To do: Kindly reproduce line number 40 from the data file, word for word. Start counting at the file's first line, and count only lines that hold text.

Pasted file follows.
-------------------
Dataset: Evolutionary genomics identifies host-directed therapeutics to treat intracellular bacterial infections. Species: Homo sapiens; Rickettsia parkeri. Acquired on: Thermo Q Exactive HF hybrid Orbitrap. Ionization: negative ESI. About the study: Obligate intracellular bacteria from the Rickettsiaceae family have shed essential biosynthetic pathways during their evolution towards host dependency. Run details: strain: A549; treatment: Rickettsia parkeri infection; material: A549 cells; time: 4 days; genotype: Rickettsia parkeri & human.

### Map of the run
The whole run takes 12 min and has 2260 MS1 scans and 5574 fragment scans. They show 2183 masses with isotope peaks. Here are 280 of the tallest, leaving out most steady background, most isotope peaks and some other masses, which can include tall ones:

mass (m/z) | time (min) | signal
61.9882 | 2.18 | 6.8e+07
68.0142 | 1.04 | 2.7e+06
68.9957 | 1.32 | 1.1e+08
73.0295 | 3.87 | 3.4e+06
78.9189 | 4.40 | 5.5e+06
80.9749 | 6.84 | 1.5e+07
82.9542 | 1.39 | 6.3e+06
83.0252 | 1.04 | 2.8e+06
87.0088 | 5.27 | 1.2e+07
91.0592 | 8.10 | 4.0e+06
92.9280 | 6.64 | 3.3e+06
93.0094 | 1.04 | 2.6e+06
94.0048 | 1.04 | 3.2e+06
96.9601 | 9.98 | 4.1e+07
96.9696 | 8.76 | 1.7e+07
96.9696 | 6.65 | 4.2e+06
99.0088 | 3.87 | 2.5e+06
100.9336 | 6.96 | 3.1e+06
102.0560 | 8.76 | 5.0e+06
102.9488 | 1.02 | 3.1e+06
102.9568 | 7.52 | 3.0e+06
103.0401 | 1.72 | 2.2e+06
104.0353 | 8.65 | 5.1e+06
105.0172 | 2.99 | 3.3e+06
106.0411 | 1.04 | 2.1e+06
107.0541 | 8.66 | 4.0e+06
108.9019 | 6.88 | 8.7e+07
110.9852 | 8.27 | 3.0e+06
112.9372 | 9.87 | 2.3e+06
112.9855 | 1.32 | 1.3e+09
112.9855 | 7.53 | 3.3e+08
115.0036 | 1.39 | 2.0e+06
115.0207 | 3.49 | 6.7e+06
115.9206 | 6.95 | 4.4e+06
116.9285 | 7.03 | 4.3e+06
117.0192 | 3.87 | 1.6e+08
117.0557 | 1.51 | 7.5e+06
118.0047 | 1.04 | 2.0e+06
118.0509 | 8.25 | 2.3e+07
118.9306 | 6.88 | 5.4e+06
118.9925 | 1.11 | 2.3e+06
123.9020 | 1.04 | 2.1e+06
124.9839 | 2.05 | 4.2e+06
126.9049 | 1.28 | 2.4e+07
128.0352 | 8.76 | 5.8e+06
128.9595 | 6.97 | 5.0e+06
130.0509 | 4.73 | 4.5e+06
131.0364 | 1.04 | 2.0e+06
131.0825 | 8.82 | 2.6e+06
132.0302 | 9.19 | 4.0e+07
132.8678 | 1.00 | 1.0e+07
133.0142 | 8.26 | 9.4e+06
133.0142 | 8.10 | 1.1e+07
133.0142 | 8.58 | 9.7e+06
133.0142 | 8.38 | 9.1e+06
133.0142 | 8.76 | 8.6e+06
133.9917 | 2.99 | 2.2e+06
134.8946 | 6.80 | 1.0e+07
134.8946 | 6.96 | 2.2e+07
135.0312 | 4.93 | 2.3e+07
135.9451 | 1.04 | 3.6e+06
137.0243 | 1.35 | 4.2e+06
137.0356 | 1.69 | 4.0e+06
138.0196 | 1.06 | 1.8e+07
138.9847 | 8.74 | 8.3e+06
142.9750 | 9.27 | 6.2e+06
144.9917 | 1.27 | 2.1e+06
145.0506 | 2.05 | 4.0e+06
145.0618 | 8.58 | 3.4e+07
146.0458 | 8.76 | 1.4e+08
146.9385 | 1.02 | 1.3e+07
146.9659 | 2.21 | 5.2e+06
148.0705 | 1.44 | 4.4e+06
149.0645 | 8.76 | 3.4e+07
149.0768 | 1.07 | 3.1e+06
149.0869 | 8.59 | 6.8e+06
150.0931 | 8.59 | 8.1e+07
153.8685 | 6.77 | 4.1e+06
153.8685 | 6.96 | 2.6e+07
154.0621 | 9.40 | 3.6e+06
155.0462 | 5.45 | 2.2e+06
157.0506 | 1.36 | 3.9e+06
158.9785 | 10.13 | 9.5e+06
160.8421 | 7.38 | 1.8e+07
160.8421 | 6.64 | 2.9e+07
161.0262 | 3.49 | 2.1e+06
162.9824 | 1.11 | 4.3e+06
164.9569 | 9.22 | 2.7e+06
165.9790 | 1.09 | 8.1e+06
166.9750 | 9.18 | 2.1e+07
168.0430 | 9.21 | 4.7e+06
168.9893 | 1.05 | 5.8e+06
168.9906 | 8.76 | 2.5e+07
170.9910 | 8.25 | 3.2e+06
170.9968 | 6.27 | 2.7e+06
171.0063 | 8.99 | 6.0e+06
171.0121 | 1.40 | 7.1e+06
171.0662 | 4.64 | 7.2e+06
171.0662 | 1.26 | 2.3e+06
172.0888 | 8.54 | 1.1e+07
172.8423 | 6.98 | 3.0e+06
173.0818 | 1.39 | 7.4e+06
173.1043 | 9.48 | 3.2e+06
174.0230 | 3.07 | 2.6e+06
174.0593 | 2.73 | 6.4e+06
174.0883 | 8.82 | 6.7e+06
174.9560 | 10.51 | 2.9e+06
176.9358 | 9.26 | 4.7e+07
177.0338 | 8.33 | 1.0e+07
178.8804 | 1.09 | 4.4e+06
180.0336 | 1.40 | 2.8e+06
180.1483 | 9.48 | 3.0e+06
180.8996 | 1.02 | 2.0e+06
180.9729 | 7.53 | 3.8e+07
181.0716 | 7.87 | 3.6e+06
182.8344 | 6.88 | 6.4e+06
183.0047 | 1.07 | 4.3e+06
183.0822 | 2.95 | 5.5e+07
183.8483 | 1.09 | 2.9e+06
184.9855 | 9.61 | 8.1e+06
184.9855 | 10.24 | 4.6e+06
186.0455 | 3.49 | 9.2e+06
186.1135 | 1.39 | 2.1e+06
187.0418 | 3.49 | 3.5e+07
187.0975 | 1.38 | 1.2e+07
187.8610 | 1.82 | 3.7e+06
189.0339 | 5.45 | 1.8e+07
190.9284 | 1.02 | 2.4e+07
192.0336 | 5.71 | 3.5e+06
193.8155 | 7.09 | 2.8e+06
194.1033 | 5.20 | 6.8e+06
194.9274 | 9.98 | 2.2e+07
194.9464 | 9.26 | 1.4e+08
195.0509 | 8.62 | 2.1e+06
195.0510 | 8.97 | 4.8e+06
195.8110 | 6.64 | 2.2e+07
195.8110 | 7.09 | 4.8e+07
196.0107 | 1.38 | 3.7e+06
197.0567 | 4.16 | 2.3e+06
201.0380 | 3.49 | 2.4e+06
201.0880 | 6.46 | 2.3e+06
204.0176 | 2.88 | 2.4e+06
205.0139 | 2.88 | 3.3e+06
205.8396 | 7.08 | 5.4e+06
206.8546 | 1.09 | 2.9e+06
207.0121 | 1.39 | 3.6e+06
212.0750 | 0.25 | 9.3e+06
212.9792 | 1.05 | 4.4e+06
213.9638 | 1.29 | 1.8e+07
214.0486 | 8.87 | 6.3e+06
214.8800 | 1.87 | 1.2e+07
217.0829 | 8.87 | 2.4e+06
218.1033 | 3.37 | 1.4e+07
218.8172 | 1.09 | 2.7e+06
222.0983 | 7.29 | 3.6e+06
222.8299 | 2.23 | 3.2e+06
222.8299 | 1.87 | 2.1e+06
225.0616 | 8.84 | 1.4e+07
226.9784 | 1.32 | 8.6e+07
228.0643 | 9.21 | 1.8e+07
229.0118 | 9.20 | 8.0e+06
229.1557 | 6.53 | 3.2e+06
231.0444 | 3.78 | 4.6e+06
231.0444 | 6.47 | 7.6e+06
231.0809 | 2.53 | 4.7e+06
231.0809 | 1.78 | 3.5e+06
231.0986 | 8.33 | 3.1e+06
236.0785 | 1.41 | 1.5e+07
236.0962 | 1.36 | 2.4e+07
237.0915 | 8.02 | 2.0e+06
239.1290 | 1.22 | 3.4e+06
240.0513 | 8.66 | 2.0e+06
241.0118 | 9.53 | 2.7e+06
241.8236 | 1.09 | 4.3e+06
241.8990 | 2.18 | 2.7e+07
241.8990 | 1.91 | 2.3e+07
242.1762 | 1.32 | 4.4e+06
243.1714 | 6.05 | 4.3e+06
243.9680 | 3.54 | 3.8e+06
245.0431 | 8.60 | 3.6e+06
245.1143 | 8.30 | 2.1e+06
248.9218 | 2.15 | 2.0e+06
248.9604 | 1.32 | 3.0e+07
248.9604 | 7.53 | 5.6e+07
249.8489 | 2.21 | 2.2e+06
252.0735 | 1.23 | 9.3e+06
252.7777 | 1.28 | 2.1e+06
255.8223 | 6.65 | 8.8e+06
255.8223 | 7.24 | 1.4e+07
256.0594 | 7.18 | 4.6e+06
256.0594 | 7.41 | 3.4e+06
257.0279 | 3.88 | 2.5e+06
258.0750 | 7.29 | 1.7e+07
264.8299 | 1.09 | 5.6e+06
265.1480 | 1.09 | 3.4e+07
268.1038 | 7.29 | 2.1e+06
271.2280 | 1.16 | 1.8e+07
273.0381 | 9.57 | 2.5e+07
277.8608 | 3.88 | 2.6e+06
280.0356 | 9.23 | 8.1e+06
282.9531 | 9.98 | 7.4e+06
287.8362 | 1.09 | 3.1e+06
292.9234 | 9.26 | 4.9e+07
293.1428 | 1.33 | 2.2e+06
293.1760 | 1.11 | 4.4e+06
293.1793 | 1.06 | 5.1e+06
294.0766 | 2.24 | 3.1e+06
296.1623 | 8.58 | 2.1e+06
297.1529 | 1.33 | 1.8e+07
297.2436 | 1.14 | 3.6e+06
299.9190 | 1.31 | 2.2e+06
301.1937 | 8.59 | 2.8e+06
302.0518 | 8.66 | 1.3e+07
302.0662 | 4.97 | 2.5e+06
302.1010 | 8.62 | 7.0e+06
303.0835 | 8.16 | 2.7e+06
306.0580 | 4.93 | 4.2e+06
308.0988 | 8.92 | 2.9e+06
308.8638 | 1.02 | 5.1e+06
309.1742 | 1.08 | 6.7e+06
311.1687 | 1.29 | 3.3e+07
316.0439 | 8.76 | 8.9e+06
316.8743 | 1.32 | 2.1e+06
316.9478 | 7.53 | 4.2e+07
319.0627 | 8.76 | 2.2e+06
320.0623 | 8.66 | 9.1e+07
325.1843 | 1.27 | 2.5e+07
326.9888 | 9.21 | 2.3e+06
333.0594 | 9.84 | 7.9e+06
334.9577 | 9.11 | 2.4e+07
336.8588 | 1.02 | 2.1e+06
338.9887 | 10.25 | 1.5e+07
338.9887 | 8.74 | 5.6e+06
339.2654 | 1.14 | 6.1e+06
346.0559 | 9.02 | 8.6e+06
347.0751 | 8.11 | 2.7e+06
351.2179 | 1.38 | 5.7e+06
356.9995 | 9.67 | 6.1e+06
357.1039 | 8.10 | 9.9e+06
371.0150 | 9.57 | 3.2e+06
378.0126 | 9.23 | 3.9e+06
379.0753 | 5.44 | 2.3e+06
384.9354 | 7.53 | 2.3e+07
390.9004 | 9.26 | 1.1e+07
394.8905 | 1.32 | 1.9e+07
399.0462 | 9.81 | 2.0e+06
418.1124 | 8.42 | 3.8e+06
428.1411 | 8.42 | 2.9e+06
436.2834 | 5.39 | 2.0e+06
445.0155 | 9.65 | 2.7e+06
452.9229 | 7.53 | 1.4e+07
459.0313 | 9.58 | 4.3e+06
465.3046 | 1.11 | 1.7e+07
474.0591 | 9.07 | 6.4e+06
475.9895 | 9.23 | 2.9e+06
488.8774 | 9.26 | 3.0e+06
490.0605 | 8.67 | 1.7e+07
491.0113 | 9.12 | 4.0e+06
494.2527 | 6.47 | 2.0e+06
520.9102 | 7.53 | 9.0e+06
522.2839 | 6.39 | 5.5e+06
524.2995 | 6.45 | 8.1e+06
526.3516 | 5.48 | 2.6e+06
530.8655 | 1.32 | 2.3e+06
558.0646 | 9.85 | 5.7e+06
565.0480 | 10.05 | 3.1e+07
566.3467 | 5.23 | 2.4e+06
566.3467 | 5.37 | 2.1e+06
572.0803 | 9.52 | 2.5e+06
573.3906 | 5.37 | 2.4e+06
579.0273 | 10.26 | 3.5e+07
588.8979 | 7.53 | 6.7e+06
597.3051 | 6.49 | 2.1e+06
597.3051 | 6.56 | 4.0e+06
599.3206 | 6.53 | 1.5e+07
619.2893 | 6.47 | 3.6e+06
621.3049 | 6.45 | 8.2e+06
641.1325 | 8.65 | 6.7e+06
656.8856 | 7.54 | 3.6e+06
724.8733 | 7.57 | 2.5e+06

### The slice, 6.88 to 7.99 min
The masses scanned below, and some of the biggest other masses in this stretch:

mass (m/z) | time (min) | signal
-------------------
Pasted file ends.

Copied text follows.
117.0192 | 3.87 | 1.6e+08